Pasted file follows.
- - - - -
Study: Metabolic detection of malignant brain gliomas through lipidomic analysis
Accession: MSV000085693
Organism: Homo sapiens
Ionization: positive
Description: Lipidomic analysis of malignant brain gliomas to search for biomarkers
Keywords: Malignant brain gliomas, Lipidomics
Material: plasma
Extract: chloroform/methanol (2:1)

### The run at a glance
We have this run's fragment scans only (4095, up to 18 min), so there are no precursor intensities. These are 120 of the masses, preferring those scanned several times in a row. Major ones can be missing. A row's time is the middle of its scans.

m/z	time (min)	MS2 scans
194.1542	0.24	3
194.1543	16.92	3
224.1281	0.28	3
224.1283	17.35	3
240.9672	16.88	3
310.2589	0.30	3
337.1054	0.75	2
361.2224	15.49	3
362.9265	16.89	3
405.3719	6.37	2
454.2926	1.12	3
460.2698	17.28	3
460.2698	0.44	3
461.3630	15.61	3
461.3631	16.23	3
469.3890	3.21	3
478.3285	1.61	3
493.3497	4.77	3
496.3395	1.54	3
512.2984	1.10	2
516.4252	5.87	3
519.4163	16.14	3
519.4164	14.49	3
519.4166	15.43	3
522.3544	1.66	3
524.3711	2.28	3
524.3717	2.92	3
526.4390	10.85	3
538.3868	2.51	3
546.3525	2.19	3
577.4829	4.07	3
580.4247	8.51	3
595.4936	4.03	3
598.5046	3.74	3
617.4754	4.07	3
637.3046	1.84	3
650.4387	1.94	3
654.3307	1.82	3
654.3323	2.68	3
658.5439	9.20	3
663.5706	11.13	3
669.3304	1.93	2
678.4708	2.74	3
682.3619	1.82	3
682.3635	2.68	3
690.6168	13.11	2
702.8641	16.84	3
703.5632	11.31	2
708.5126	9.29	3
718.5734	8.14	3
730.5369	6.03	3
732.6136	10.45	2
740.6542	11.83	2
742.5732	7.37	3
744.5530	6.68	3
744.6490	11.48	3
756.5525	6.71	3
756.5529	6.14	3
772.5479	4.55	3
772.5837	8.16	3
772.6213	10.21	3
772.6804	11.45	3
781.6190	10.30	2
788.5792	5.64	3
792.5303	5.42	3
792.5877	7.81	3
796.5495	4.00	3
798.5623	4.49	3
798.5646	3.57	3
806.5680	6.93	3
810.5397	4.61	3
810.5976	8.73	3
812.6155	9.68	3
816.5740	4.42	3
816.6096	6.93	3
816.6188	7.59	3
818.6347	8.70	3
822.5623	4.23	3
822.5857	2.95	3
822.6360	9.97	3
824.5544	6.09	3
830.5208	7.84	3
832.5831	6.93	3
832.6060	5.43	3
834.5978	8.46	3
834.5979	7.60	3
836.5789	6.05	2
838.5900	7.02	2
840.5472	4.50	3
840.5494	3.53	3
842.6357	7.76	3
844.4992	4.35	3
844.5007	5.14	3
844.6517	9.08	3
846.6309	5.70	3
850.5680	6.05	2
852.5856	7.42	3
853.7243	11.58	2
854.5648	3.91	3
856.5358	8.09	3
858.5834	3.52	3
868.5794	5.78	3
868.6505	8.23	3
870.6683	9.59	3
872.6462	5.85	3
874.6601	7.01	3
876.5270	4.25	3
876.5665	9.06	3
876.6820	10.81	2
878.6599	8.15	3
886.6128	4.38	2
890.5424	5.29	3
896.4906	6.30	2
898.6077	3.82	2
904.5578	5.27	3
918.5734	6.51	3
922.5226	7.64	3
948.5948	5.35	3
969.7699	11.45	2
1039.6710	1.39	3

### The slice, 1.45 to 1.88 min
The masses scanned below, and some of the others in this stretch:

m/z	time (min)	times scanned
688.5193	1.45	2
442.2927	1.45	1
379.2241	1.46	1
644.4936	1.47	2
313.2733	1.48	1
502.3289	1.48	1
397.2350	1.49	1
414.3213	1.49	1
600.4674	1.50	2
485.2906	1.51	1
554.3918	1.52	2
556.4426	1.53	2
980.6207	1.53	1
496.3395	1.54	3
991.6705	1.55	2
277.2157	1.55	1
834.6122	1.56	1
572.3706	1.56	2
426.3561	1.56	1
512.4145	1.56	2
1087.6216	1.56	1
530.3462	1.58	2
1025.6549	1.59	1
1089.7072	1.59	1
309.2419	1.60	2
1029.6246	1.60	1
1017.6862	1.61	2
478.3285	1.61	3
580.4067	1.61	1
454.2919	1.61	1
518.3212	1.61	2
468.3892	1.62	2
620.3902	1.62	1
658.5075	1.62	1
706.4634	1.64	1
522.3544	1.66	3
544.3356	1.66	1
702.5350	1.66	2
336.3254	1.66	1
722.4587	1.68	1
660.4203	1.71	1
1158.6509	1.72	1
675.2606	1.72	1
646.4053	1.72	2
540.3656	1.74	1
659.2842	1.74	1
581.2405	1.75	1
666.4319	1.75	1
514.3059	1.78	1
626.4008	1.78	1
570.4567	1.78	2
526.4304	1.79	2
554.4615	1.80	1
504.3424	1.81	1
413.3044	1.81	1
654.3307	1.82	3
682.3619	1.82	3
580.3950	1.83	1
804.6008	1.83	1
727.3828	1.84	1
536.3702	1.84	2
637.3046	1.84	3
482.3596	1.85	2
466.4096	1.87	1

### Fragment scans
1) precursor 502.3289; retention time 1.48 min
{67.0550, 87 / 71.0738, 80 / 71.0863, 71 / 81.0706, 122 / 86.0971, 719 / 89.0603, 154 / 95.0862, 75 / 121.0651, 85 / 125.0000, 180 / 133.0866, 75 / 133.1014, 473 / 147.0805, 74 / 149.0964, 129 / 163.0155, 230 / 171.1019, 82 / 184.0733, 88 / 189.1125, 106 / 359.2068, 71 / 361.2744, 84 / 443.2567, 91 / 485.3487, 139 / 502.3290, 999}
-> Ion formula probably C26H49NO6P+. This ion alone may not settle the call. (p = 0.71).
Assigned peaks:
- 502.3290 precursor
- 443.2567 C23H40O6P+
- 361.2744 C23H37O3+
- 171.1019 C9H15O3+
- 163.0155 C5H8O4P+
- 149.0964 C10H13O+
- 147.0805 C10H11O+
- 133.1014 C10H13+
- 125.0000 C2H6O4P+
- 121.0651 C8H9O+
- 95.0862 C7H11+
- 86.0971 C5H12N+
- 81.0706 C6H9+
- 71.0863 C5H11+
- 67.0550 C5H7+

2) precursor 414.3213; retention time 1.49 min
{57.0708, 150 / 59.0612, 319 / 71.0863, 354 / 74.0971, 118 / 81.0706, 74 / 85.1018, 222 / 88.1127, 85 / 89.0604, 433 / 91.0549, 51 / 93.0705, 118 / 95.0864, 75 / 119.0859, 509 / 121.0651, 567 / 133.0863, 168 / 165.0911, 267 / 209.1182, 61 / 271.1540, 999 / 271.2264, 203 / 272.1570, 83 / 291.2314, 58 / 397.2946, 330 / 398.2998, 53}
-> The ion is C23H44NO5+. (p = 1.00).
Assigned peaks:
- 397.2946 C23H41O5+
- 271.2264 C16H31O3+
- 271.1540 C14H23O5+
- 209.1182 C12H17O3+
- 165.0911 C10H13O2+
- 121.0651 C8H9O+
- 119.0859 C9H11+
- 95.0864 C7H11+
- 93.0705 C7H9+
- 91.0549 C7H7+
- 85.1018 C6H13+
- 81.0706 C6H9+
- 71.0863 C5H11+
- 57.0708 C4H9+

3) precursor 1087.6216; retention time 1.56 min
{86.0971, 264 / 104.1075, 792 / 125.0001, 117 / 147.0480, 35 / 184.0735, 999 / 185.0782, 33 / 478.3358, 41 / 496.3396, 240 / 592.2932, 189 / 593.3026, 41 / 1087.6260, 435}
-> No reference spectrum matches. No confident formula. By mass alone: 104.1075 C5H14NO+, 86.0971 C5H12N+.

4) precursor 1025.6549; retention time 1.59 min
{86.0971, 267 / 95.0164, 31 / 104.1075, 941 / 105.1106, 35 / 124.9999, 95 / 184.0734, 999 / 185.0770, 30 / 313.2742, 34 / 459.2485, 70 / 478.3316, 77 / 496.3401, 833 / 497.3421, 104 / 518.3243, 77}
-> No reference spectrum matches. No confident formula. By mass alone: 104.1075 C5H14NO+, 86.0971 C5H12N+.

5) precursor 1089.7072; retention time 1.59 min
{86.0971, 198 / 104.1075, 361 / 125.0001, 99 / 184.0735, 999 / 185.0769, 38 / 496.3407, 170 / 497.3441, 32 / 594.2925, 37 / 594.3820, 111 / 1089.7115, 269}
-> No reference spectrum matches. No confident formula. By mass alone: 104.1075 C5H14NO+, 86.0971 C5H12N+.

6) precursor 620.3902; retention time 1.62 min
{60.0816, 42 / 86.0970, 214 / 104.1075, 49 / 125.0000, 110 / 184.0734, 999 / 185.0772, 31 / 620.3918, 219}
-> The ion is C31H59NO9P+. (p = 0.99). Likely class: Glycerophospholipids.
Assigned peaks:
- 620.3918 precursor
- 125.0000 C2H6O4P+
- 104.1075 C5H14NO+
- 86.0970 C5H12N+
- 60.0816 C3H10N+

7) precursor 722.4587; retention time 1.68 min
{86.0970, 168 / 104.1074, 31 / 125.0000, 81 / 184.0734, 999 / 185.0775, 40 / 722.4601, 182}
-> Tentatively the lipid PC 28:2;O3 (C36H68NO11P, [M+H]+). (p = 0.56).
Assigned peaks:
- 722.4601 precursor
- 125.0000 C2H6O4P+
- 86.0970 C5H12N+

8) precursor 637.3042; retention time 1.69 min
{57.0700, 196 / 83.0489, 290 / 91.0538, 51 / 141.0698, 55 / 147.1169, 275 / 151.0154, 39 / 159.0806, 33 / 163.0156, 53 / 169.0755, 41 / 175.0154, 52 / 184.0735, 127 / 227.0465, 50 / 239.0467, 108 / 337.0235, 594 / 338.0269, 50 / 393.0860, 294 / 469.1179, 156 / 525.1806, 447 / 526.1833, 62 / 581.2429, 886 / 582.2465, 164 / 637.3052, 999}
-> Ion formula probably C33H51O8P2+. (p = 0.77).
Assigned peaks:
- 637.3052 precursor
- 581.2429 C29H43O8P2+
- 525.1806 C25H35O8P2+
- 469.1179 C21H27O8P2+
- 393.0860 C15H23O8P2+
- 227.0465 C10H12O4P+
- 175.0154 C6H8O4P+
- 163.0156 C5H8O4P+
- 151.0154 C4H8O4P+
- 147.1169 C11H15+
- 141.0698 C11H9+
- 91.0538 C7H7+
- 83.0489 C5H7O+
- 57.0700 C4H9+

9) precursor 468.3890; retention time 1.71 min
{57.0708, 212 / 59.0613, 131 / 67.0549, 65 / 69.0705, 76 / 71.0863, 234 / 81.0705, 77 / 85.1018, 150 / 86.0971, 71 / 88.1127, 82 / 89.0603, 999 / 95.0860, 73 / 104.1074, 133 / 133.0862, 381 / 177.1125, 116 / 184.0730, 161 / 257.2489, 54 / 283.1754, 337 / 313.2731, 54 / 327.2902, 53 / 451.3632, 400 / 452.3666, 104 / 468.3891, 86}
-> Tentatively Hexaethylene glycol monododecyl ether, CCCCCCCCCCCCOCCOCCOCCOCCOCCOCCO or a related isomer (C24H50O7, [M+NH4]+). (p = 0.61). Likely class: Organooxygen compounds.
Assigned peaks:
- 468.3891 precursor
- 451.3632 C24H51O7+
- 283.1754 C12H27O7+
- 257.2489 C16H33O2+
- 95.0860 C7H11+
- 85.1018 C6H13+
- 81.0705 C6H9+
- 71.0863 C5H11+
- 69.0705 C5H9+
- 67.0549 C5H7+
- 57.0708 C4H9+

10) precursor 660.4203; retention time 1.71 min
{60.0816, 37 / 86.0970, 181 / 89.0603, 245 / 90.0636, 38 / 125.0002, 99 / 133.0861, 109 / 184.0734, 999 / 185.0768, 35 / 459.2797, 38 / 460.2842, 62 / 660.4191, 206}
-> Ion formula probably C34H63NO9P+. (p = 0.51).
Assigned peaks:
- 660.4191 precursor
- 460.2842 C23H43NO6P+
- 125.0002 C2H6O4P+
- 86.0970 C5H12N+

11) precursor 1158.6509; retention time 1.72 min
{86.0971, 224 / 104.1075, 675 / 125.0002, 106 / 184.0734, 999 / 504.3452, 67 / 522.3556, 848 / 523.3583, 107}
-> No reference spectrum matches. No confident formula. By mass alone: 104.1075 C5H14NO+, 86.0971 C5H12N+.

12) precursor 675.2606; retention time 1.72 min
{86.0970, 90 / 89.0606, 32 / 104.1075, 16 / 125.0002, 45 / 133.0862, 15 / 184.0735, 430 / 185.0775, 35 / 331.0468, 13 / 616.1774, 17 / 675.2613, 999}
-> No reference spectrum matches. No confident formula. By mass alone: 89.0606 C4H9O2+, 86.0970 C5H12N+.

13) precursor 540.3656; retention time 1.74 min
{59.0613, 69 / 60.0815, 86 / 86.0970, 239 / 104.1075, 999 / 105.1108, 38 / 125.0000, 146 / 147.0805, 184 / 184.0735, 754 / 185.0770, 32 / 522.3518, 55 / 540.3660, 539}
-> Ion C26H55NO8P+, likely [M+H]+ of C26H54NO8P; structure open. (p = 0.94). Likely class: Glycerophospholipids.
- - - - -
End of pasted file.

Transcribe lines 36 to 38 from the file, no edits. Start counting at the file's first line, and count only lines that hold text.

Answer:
522.3544	1.66	3
524.3711	2.28	3
524.3717	2.92	3